This chart shows the rapid increase in inflation as the economy has reopened.
Editor’s Note: As Edward Jones is the financial advisor of this daily online publication, permission has been granted to pillartopost.org [p2p] to republish certain data to our readership.
GUEST BLOG / By Mona Mahajan, Investment Strategist, Edward Jones Company--This week, we continued to see signals that inflation in the U.S. remains hot, with both the producer price index (PPI) and consumer price index (CPI) coming in above expectations, now at multidecade highs.
The headline CPI reading came in at 6.2% year-over-year, the highest level since 1990, while the PPI reading was 8.6%, the highest on record since 2010. This was driven by what we consider more transitory factors, including areas like energy and auto prices, as well as stickier components of inflation, like rent and wages.
What is behind higher prices? Inflation has remained elevated - with core CPI above 2.0% -- for nearly eight months now, since April of 2021, when the economy was reopening and vaccines were becoming more prevalent. Keep in mind that in the 10 years prior to the pandemic, average CPI was 1.6% and average core CPI was 1.8%, well below the latest CPI reading of 6.2% and core reading of 4.6%.
What is driving this elevated inflation? We believe the combination of strong demand and soft supply, caused by supply-chain bottlenecks, slow global reopening and labor shortages, and commodity-price inflation, have created imbalances, pushing up prices.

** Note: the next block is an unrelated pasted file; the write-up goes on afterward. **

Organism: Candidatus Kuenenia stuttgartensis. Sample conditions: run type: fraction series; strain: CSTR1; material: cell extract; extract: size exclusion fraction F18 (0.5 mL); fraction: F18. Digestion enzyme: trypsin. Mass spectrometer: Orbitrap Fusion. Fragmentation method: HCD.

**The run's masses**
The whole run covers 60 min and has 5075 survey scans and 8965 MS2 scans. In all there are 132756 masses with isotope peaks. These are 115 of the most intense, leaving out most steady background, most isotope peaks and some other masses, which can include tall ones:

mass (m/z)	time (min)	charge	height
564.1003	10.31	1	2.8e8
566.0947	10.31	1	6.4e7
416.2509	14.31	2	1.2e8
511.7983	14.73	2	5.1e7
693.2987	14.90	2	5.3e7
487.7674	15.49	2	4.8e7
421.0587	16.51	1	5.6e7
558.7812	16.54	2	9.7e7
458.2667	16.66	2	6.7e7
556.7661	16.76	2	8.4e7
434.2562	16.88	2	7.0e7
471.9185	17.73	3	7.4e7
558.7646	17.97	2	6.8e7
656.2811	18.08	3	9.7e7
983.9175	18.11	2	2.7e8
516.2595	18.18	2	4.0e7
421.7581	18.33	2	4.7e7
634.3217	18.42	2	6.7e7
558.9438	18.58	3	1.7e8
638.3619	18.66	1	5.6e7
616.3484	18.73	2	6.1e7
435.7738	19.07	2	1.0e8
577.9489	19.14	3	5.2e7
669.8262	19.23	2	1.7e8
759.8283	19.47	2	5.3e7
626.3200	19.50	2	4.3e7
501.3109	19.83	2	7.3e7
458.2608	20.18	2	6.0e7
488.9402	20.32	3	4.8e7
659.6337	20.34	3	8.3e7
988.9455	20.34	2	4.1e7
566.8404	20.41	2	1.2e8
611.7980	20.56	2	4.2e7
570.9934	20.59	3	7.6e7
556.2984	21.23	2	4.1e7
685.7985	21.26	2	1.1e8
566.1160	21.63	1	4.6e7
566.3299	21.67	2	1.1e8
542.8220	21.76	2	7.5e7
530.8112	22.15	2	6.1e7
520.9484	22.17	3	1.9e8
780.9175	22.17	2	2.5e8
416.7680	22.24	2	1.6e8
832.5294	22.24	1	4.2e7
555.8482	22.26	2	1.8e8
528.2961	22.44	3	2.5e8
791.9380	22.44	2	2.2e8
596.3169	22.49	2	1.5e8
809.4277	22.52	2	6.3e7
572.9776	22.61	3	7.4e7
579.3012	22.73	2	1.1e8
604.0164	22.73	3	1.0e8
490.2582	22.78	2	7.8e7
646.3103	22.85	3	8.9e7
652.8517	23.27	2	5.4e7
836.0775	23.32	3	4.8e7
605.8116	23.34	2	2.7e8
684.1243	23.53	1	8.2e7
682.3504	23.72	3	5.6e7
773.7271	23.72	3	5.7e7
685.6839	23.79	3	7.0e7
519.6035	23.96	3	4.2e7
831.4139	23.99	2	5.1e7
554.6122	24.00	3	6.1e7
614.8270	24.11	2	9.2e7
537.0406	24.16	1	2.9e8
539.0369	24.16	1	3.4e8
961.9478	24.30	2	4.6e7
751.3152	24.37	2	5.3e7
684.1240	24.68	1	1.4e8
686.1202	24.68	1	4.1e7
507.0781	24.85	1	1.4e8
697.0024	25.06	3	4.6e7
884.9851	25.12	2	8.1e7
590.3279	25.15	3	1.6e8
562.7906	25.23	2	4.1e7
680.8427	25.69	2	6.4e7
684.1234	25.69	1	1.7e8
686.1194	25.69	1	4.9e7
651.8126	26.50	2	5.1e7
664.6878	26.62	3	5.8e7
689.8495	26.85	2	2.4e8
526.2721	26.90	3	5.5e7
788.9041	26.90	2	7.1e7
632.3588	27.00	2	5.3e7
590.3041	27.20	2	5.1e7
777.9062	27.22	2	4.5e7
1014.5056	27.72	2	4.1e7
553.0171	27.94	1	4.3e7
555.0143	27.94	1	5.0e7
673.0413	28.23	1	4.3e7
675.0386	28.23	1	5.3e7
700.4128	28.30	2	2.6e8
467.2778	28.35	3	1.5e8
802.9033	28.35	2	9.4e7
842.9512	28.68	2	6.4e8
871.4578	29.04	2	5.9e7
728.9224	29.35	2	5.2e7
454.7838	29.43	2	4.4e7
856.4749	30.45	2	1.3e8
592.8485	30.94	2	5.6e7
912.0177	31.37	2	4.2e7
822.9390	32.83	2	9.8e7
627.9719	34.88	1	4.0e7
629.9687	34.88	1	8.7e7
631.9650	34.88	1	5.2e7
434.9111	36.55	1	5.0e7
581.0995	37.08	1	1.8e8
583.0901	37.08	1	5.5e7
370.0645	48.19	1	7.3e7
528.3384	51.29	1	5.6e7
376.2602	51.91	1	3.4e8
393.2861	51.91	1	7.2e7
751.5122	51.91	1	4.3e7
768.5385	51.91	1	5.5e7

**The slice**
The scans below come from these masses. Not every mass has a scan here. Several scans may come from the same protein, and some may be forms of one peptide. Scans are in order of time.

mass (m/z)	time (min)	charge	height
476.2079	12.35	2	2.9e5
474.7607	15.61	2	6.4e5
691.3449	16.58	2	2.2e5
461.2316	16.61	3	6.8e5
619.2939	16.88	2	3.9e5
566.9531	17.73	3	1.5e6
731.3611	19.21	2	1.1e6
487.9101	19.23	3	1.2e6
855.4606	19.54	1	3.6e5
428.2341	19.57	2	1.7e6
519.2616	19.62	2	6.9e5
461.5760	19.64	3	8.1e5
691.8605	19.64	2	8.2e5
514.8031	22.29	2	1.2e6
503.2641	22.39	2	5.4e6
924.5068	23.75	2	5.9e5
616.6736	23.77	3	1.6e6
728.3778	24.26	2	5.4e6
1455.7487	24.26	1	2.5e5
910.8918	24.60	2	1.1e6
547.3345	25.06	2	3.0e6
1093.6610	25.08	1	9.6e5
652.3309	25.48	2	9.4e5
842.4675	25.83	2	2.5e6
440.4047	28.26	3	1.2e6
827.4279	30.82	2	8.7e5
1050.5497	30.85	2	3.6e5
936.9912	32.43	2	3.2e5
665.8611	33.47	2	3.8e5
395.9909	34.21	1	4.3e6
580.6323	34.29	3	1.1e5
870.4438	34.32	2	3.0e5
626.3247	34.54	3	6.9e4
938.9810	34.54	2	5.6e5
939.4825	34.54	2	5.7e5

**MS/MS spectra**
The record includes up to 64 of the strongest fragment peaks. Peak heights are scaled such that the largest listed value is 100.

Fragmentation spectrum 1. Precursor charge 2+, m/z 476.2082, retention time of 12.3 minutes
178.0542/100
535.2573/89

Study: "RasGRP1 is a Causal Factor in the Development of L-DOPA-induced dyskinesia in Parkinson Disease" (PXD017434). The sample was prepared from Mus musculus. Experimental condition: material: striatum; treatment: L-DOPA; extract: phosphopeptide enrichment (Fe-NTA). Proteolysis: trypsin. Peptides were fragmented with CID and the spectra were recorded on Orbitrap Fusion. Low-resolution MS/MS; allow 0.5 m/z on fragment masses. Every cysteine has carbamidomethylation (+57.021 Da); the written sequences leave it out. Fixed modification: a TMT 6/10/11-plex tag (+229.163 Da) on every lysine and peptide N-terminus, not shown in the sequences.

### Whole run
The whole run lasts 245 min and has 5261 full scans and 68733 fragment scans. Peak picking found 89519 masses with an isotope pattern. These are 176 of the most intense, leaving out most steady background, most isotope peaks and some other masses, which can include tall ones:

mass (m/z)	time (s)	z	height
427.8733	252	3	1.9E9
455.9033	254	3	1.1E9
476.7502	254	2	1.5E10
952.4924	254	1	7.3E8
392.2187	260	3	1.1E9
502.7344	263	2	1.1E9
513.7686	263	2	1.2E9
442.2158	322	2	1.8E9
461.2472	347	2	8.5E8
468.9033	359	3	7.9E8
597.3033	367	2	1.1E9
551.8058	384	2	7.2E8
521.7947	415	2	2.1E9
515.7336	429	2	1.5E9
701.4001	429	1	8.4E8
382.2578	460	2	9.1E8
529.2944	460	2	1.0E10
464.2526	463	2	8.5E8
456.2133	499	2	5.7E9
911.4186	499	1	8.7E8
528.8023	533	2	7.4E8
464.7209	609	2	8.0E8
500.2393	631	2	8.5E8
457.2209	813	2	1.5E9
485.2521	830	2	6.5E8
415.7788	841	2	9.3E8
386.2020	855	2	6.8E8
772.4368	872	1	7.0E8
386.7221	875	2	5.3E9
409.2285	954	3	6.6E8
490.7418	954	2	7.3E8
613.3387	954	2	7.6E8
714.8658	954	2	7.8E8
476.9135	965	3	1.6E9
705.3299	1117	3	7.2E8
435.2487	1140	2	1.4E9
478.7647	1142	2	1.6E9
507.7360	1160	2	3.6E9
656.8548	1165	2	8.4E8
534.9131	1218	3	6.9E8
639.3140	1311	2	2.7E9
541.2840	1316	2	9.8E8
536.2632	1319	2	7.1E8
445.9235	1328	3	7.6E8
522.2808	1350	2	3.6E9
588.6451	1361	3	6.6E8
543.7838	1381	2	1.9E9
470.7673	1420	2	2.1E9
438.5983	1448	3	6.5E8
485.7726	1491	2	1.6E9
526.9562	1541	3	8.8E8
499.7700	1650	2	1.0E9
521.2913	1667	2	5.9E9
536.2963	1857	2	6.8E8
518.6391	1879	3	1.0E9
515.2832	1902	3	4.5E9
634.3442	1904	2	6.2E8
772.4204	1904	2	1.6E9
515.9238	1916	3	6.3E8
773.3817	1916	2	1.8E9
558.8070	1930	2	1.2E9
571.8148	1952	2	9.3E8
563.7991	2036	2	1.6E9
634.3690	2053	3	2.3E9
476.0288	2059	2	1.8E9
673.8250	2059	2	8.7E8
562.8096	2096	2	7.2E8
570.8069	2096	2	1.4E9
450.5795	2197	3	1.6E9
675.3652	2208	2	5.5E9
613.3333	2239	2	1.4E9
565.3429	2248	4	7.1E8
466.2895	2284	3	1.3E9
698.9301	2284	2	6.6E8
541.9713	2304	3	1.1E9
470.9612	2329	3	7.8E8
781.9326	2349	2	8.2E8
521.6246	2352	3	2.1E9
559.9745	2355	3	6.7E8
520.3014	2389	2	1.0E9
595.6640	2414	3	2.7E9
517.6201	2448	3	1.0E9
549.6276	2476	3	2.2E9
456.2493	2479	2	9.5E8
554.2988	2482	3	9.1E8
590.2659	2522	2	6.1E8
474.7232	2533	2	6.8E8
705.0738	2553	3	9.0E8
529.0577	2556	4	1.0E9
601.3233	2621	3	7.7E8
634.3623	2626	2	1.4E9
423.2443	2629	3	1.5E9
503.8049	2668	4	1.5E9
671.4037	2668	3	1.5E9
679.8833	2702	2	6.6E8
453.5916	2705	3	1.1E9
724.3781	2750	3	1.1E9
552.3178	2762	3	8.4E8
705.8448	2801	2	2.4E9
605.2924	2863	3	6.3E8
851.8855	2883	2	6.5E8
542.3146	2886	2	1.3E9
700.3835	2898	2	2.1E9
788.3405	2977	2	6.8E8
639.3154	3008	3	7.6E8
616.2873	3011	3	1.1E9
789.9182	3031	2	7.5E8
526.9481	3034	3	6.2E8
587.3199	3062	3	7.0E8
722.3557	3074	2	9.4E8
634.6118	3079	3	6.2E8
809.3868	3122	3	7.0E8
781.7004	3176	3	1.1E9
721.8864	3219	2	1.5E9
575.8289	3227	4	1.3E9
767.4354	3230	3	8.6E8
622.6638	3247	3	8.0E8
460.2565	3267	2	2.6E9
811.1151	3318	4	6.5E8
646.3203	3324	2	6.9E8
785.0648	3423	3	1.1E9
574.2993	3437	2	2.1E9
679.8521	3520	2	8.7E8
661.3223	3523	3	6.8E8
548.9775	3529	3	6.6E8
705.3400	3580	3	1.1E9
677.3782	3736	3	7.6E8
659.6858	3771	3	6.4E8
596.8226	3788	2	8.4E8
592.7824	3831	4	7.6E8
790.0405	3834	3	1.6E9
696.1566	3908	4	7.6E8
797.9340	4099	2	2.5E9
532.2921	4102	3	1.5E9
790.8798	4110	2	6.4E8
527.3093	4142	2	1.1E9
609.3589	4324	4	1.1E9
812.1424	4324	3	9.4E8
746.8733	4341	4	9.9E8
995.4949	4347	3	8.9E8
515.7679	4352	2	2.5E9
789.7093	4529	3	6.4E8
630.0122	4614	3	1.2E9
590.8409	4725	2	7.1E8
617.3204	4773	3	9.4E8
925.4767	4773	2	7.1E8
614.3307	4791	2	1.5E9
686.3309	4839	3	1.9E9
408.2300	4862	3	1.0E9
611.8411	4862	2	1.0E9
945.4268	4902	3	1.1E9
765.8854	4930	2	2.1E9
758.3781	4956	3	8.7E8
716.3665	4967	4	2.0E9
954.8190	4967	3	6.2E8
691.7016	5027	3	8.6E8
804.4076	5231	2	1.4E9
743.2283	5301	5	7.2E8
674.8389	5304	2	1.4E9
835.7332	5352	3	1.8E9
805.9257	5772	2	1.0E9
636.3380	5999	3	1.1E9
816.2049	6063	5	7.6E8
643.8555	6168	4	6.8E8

In turn, these imbalances have shown up for consumers as higher prices at the gas pump and increased costs for groceries and apparel, putting some pressure on consumption broadly.
What could help ease inflationary pressure? While elevated inflation can be a drag on consumption and growth, our view remains that inflation will moderate, perhaps by the middle of next year, but will likely remain elevated versus pre-pandemic averages.
How could inflation come down from here? There are components of inflation we consider more transitory that will likely come back down, while there are some we see as stickier that may remain elevated. The Federal Reserve itself has conducted a study outlining both the "flexible" and "sticky" parts of inflation.
Transitory parts of inflation: The components that are more transitory include areas like prices for energy and gas, automobiles, and food and lodging. Sectors like these have been battling the triple whammy of supply-chain disruptions, labor shortages, and higher demand as the pandemic eases globally.
However, keep in mind that the surge in prices we have seen this year will likely not repeat in the months ahead. In fact, annual comparisons will start getting tougher as we head toward April of next year. We also may start to see supply-chain disruptions ease in the new year. Already we are starting to see early indications of this, as several auto companies have commented on improving supply conditions in their quarterly earnings commentary.
Stickier components: On the other hand, there are components of inflation that may remain elevated. The largest parts of this sticky basket include areas like shelter and rent costs, medical care services, and education costs. We would also include wage inflation, which tends to be sticky because salary increases are generally difficult to reverse once implemented.
While these may moderate- particularly as the labor market normalizes - we may see stickier parts of inflation remain above average for longer. What does this mean for Fed rate hikes? After years of trying to bring inflation up to its 2.0% target, the Federal Reserve now faces a new challenge: how to keep inflation contained.
For the Fed, elevated inflation is worrisome because it could mean they are "behind the curve" in battling inflation and therefore need to raise rates. Markets now seem to be pricing in two rate hikes next year, and, after this week's inflation readings, some are even expecting three.
However, we continue to believe that this Fed will be deliberate and patient with rate-hiking and will not want to derail any economic momentum.